If your point is true, and “owning a hospital is NOT a religious practice”, then you will have no trouble whatsoever in citing historical or legal precedent or, perhaps, even case law to support it.

    Finally, we both realize that the scope of the First Amendment goes above and beyond the Establishment and Free Expression clauses.

    ReplyReply
  21. Curt says: 71

    @KenChimp:

    And I could care less what you give a damn about. My blog, my rules. If you don’t like them then leave…simple as that. Do you really believe that this is the first time I have encountered a sock puppet and their attempts to fool this blog and their readers? Sock puppets will many times change their style of writing to attempt to fool the audience. It’s what they do. Finally, I had both you and your lady in the moderation queue but took that off after researching her claim that you live together last night and finding them to be true.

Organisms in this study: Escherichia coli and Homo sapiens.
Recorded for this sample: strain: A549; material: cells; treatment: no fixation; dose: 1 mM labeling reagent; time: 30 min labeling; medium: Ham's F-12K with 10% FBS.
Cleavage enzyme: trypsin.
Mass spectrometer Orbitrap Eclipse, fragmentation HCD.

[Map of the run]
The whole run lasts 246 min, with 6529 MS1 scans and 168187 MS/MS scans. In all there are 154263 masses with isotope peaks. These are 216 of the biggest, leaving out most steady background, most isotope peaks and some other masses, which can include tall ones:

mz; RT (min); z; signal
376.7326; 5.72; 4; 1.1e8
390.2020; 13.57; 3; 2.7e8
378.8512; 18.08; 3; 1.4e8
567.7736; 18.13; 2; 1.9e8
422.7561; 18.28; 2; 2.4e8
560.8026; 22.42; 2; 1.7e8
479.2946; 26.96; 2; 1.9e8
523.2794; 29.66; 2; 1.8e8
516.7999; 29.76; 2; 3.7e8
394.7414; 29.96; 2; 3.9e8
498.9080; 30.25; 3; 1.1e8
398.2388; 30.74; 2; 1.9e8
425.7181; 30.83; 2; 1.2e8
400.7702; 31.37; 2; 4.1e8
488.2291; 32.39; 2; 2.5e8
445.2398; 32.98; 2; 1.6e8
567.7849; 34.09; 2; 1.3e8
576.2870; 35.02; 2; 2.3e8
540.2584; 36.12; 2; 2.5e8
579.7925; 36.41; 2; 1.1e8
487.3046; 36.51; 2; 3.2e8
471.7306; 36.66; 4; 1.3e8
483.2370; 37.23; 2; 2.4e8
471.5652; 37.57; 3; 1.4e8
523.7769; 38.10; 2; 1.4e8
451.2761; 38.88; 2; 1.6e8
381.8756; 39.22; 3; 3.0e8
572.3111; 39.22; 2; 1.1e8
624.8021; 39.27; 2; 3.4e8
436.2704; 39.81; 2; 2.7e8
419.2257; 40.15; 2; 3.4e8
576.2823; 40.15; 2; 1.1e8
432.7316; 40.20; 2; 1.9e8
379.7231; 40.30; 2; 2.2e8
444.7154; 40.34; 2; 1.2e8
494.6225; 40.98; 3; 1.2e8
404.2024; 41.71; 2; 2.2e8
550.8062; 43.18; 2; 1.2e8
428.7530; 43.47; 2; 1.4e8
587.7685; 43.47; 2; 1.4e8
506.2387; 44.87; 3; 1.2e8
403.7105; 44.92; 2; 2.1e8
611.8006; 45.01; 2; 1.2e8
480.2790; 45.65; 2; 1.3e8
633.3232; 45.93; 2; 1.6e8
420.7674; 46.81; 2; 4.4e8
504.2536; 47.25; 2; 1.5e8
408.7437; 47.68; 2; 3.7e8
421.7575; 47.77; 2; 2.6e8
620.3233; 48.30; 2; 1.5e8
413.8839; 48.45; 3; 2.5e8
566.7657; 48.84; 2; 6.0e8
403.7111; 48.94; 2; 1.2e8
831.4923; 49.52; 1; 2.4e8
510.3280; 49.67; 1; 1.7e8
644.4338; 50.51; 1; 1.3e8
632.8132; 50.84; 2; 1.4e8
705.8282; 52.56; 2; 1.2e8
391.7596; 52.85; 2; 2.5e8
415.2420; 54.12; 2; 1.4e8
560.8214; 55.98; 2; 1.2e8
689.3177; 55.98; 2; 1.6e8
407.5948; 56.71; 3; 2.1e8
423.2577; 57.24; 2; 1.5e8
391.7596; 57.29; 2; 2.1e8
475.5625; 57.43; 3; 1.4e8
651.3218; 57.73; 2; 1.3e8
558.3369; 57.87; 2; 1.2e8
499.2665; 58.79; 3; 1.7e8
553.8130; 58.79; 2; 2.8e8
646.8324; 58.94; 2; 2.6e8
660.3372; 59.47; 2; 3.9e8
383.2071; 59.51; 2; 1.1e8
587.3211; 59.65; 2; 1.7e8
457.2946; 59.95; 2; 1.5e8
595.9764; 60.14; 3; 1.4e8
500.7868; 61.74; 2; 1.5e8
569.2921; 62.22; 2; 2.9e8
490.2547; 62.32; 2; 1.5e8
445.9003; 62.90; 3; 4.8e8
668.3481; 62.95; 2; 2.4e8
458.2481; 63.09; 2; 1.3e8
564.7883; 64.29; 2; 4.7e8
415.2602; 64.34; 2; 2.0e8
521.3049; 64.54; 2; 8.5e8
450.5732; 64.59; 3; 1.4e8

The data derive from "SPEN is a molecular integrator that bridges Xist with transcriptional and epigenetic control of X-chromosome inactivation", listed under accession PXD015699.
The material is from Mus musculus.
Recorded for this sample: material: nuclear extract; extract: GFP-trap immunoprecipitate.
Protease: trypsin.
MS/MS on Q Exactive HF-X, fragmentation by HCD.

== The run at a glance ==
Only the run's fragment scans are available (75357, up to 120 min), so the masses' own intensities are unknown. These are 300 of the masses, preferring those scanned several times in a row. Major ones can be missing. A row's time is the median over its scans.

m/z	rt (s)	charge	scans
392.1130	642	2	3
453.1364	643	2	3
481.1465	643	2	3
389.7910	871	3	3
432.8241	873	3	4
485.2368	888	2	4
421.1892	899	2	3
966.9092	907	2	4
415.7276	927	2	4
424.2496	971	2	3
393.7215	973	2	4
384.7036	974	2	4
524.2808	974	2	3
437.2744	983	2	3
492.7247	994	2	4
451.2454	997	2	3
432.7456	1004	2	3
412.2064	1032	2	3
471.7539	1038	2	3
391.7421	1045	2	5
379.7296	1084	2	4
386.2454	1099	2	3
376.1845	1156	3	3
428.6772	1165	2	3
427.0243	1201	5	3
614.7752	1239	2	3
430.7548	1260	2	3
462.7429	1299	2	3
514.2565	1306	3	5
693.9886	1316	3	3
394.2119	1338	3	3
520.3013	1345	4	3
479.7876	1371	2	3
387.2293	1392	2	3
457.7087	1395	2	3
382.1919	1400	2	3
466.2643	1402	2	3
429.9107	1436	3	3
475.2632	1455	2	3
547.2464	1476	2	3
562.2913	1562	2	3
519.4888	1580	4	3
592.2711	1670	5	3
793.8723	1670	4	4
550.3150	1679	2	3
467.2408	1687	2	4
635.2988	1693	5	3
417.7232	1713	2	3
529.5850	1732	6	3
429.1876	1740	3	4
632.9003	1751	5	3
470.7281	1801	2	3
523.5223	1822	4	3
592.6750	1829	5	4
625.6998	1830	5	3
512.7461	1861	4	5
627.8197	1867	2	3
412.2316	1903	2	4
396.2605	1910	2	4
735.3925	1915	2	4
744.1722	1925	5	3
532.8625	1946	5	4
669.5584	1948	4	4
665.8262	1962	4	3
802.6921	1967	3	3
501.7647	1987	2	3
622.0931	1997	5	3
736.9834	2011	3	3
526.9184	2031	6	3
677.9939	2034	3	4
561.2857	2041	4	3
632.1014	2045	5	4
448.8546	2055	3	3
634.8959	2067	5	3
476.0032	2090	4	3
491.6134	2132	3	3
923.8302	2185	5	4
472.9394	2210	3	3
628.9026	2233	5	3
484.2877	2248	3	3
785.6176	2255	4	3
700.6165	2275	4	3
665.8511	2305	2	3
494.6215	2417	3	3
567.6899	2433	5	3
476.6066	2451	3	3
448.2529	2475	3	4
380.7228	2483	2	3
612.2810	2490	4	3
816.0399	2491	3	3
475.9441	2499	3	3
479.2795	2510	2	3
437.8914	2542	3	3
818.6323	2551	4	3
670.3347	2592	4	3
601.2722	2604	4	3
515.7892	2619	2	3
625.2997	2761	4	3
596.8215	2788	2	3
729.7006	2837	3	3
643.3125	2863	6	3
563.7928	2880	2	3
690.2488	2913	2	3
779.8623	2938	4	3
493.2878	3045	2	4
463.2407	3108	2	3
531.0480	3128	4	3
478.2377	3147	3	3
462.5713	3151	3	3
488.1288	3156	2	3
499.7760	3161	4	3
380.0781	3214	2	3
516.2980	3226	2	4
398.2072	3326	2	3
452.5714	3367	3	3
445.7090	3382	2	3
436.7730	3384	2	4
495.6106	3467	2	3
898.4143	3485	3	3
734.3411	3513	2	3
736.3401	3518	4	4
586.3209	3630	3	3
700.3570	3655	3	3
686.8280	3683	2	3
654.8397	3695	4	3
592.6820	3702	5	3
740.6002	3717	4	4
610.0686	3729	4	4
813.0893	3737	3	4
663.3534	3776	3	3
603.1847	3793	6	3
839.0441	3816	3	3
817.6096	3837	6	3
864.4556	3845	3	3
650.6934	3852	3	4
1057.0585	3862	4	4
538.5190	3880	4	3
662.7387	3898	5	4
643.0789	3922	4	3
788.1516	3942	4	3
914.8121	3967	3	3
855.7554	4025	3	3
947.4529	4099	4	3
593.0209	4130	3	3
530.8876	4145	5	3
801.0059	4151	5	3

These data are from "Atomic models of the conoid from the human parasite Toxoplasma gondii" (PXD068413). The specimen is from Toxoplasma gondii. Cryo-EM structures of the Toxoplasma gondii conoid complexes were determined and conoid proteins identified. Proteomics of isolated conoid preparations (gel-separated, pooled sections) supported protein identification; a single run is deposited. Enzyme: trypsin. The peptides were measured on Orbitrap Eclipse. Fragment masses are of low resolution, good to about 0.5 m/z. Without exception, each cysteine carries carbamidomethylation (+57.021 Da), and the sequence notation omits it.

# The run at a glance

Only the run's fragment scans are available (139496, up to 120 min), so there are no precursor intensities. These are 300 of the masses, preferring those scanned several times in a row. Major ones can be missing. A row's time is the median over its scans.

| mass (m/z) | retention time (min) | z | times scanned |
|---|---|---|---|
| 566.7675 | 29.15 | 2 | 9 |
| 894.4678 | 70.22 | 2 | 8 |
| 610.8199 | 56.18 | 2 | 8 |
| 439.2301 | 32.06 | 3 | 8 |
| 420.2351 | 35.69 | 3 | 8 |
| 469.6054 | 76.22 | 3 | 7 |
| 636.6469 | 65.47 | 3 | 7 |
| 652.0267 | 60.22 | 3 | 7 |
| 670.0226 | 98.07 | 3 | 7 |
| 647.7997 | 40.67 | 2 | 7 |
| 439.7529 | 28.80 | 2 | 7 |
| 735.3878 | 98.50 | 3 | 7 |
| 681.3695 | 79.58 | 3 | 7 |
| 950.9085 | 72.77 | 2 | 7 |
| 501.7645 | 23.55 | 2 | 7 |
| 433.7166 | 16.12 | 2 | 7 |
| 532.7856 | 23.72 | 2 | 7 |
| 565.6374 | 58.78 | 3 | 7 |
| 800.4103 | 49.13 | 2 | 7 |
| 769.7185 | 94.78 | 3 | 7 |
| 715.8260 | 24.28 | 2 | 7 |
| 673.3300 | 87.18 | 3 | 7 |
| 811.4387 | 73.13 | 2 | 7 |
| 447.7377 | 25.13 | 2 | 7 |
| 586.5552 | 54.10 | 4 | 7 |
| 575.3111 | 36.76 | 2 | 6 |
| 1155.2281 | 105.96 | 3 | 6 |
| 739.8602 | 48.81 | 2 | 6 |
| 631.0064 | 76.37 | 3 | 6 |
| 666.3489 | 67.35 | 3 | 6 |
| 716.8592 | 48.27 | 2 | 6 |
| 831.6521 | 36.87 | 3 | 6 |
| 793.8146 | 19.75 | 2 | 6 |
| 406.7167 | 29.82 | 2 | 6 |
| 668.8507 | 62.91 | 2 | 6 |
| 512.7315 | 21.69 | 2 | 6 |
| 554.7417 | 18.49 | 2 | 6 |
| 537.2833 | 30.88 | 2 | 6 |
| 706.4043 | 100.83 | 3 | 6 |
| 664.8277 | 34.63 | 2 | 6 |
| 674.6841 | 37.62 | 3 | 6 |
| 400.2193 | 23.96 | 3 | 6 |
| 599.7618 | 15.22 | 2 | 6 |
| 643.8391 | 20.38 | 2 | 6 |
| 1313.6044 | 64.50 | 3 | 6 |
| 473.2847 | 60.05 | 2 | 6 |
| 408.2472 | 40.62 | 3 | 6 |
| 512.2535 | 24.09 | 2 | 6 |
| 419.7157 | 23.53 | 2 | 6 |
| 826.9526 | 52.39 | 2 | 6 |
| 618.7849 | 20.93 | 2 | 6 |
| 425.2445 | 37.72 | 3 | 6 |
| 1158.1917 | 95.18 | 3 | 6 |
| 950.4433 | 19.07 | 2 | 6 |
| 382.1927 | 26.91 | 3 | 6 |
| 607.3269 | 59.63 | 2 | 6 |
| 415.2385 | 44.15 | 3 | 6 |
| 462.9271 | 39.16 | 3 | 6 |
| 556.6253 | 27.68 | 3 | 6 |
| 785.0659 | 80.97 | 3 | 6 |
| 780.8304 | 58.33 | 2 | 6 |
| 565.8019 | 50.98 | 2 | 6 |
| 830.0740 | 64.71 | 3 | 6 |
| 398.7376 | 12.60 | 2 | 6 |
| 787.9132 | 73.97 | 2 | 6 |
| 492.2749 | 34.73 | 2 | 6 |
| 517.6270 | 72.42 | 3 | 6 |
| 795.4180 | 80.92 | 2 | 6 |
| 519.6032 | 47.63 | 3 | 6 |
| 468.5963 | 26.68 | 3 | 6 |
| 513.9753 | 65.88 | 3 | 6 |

ReplyReply
  22. Hard Right says: 72

    Alex, don’t let the door hit you in the *ss on the way out.
    You came here with your hateful, condescending smears of those that dared to disagree with you. When challenged and shown to be lacking in proof of your assertions you beacme even more snotty and insulting. When you got it thrown right back in your face you squealed like a stuck pig. We have several intelligent female posters here, and you are not one of them. Goodbye you useful idiot.

    ReplyReply